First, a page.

Flush with free wax, the 44 people on the bus were also flush with free booze. Val Loper, bass player for Bear Hands, had told me before the ride that he was concerned people wouldn’t be able to hear the band over all the ambient noise, but as we pulled out the crowd quieted down like good children and enjoyed the surreal show, many of them knowing the refrain of the brand-new single. The band followed that with a weed song, because, “Usually when we drive across the Williamsburg Bridge we smoke weed,” and then delicious harmonies of “Vile Iowa,” the city splayed out and sparkling through the bus windows. With “time for one more” the band played their hit “Giants,” a crowd-pleaser, and then—the whole party descended into reality.

Yep, Saturday Manhattan traffic. AND a Bernie rally. AAAAND the bus driver inexplicably turned north on Bowery, putting us right into Union Square. A fun ride went predictably bus-ish: a hot, nauseous start-stop for a solid hour, as people reverted to their elementary bus selves. Most made the best of it, and bless the musicians, noodling on their instruments: Warner is also behind the Metallica (2016 RSD ambassadors) backlist re-releases, so it was especially fitting when Val started banging out the intro to “One.”

I followed the band—Dylan Rau, Val Loper, TJ Orscher, and Ted Fedman—to a bar to find out that they seemed to think the set went over. “It was awkward at first, but I think it turned out ok,” Ted said. TJ said he’d never played on a bus before, and Val added, “never played on a moving vehicle.”

In TJ’s telling, some of the crowd didn’t know who they were, and requested some Dylan. “‘Oh, you play covers and stuff?’ ‘No, we’re gonna play songs from our own band.’ ‘Oh, you have a band?’” This got laughs from the band. “Seems like an odd pairing,” TJ said, “drunk adults on a school bus.” “Seems right,” Ted replied. When I asked why they would go along with such a wonderfully bad idea, Ted said, “We’re really adaptable,” and TJ added, “It’s not like we were doing anything else— except being hungover from the record release yesterday, but we just weened that off with the open bar.”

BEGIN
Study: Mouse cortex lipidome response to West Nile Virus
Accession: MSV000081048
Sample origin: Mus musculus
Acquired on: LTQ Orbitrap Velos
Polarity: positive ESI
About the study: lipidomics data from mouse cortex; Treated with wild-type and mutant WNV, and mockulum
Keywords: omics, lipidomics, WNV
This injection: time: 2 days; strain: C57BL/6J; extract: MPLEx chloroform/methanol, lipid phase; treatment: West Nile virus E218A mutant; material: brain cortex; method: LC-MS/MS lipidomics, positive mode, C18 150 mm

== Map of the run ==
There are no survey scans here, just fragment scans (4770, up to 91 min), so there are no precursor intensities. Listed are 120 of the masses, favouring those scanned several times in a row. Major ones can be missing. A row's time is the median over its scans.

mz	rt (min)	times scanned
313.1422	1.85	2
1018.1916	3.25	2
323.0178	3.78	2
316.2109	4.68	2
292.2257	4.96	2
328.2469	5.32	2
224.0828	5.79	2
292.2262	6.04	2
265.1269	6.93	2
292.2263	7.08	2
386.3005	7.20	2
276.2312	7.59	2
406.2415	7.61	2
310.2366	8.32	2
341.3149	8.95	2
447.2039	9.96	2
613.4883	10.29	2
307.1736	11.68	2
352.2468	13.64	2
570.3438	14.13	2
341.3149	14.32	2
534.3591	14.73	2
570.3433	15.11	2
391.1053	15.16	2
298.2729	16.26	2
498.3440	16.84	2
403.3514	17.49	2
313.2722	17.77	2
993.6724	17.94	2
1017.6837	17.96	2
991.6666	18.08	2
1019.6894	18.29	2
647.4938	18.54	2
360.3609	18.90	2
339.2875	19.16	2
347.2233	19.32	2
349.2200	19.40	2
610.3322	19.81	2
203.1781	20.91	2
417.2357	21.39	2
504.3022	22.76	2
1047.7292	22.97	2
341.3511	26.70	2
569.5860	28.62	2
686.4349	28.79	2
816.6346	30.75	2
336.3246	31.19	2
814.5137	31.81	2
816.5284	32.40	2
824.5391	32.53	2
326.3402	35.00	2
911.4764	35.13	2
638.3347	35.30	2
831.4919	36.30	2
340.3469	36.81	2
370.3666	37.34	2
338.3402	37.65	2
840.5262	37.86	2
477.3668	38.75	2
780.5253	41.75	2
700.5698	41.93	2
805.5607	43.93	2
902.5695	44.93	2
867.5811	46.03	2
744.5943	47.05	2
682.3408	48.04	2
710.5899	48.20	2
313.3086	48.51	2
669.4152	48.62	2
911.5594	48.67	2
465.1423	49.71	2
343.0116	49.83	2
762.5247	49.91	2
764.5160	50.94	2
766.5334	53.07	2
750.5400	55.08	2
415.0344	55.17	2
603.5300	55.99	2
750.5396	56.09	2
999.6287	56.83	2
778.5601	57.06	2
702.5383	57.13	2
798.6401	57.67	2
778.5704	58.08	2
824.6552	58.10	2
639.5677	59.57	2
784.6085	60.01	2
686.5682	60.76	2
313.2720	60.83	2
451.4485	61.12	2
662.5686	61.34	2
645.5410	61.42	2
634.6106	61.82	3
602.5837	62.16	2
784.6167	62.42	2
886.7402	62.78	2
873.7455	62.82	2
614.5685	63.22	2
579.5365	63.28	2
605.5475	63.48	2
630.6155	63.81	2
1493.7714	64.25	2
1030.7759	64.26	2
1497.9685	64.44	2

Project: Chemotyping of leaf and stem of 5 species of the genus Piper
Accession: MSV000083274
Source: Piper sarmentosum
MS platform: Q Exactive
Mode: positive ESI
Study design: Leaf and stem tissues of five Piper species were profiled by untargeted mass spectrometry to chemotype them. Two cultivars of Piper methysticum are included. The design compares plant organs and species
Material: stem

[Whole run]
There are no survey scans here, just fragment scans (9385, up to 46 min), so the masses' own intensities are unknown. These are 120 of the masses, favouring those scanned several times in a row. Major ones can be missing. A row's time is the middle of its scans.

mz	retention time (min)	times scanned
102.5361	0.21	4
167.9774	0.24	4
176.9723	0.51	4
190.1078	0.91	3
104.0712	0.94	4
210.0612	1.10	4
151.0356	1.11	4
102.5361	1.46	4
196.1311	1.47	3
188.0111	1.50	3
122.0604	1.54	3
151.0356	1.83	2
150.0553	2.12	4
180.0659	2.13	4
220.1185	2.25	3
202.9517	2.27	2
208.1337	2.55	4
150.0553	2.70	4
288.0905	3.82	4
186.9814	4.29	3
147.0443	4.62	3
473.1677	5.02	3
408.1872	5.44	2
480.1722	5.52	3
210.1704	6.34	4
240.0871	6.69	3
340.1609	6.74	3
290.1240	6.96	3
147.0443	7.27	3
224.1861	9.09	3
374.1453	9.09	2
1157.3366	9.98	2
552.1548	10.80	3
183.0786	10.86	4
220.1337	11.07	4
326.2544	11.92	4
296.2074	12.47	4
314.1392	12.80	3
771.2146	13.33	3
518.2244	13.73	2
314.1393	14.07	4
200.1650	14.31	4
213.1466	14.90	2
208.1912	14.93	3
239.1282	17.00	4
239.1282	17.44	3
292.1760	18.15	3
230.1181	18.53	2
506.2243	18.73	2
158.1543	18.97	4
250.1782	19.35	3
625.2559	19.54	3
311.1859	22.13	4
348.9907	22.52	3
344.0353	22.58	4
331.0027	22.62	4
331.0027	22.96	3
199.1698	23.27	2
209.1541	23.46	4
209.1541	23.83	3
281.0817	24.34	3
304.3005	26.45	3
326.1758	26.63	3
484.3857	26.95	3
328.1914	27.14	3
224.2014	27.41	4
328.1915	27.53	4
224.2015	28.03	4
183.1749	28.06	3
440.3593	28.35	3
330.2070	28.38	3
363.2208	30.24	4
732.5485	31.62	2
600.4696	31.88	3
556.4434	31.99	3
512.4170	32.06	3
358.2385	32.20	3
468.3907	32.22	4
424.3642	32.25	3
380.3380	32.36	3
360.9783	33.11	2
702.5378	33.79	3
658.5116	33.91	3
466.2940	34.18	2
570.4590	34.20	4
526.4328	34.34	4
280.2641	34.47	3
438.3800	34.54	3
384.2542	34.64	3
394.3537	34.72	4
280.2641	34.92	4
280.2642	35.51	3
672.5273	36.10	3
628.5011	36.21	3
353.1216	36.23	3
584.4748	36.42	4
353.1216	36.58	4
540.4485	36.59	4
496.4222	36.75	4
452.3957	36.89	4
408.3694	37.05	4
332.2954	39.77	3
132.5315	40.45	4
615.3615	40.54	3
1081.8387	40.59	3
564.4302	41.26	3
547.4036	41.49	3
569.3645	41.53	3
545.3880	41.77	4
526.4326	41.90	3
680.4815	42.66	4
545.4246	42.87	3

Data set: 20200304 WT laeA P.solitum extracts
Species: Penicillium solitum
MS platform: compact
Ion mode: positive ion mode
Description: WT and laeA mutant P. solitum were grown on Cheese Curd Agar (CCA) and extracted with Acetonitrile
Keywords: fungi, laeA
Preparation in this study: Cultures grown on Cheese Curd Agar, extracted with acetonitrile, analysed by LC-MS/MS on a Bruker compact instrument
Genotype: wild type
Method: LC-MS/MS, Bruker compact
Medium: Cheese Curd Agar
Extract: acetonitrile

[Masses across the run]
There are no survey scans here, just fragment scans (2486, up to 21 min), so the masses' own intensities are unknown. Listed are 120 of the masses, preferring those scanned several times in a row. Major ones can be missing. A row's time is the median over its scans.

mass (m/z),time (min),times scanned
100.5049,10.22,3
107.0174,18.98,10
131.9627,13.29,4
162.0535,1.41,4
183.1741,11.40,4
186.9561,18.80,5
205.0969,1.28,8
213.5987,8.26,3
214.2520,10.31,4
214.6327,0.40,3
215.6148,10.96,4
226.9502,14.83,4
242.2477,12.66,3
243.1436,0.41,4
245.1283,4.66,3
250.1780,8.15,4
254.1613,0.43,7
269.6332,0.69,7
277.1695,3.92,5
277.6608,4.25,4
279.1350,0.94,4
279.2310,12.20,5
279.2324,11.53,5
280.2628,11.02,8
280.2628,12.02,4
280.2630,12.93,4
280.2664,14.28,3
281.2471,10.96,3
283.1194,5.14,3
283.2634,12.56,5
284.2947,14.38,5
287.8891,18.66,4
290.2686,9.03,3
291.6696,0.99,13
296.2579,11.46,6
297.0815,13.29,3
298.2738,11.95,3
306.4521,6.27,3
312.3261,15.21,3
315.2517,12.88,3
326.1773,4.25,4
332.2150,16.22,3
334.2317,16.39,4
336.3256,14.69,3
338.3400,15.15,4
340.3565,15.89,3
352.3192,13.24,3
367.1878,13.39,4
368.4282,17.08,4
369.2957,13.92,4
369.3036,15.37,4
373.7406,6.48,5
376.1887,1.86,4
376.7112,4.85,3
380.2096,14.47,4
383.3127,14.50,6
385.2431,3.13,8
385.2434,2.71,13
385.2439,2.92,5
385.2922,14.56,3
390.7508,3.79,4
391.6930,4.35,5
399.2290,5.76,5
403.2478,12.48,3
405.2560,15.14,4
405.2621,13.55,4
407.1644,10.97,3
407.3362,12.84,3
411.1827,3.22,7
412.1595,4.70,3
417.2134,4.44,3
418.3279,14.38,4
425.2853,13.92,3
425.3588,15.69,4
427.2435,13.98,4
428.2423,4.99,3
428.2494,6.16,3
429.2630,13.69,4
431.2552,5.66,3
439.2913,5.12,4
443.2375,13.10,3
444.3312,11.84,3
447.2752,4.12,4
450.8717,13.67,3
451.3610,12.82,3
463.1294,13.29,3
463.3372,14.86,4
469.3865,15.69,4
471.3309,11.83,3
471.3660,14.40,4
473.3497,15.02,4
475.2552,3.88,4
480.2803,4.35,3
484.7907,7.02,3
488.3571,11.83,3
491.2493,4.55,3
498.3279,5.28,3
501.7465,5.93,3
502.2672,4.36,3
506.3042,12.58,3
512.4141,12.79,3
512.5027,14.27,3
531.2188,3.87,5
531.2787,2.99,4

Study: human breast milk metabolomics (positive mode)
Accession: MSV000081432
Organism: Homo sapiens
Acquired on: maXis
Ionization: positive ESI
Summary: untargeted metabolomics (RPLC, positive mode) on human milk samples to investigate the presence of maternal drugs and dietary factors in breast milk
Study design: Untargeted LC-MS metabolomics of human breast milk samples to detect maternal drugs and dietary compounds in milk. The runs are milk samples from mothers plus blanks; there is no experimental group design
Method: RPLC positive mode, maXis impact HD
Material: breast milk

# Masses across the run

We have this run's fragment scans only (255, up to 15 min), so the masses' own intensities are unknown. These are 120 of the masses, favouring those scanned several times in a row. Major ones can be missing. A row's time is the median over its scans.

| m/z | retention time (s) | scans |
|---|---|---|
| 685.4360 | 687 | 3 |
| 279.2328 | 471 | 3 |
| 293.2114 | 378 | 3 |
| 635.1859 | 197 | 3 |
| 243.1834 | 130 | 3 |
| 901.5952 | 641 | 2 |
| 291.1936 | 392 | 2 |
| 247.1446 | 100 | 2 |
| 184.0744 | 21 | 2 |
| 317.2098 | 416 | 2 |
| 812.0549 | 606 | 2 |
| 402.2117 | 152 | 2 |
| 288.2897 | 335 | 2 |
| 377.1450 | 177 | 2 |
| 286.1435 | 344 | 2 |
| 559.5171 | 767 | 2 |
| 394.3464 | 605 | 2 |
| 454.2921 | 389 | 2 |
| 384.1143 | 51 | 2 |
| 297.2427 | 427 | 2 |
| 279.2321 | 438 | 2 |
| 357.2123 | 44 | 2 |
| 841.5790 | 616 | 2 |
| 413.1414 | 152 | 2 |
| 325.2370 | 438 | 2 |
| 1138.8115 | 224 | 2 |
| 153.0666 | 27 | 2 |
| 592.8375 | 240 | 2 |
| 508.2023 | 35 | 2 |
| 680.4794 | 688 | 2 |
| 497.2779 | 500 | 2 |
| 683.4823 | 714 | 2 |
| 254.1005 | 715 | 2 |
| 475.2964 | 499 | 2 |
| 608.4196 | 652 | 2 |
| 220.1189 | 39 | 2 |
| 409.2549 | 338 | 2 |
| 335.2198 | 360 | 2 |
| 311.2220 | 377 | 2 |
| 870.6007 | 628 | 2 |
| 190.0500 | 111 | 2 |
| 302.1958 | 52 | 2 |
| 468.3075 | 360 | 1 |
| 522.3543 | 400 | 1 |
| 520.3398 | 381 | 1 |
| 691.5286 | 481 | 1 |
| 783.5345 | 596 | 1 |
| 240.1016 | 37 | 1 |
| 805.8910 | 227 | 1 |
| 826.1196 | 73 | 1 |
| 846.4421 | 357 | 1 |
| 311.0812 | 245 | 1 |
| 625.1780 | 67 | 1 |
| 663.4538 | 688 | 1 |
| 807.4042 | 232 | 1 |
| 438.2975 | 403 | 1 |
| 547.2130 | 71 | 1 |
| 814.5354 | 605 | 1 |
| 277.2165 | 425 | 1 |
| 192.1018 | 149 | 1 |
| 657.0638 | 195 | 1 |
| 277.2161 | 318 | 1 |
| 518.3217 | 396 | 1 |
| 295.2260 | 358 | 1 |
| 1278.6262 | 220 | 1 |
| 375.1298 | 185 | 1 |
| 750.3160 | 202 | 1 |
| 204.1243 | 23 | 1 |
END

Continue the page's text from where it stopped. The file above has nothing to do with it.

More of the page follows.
We talked about the other record stores the crawl could have gone to, the fact that most records now come with digital downloads, and I suggested that next time, the crawl could be on the subway—an idea the band was into. Ted added that it was “weird to play live on Record Store Day, shouldn’t we be playing records?” Yes, Bear Hands’ new record is available on 180-gram blue vinyl, and yes, they put serious thought into where to end one side and begin the other, especially after having an issue with their previous release.

I caught up with the Record Store Crawl at Generation records, where they were passing out free donuts outside and giving Crawl attendees 15% off non-RSD purchases inside, provided you were able to dig while being jostled by the biggest record-shopping crowd of the year. Most people lined up in front of the counter to peruse the list of what Generation actually received (not every store gets every RSD release), while the band Seaside Caves tuned up on the tiny stage at the back of the basement, ready to launch into another non-recorded set. Dick had his RSD sign out like a good chaperone, and said that he was already planning a summer crawl.

I slipped out and headed for the subway, convinced I could beat the bus to Rough Trade.

Bradley Spinelli is the author of “Killing Williamsburg” and the forthcoming “The Painted Gun,” and the writer/director of “#AnnieHall.”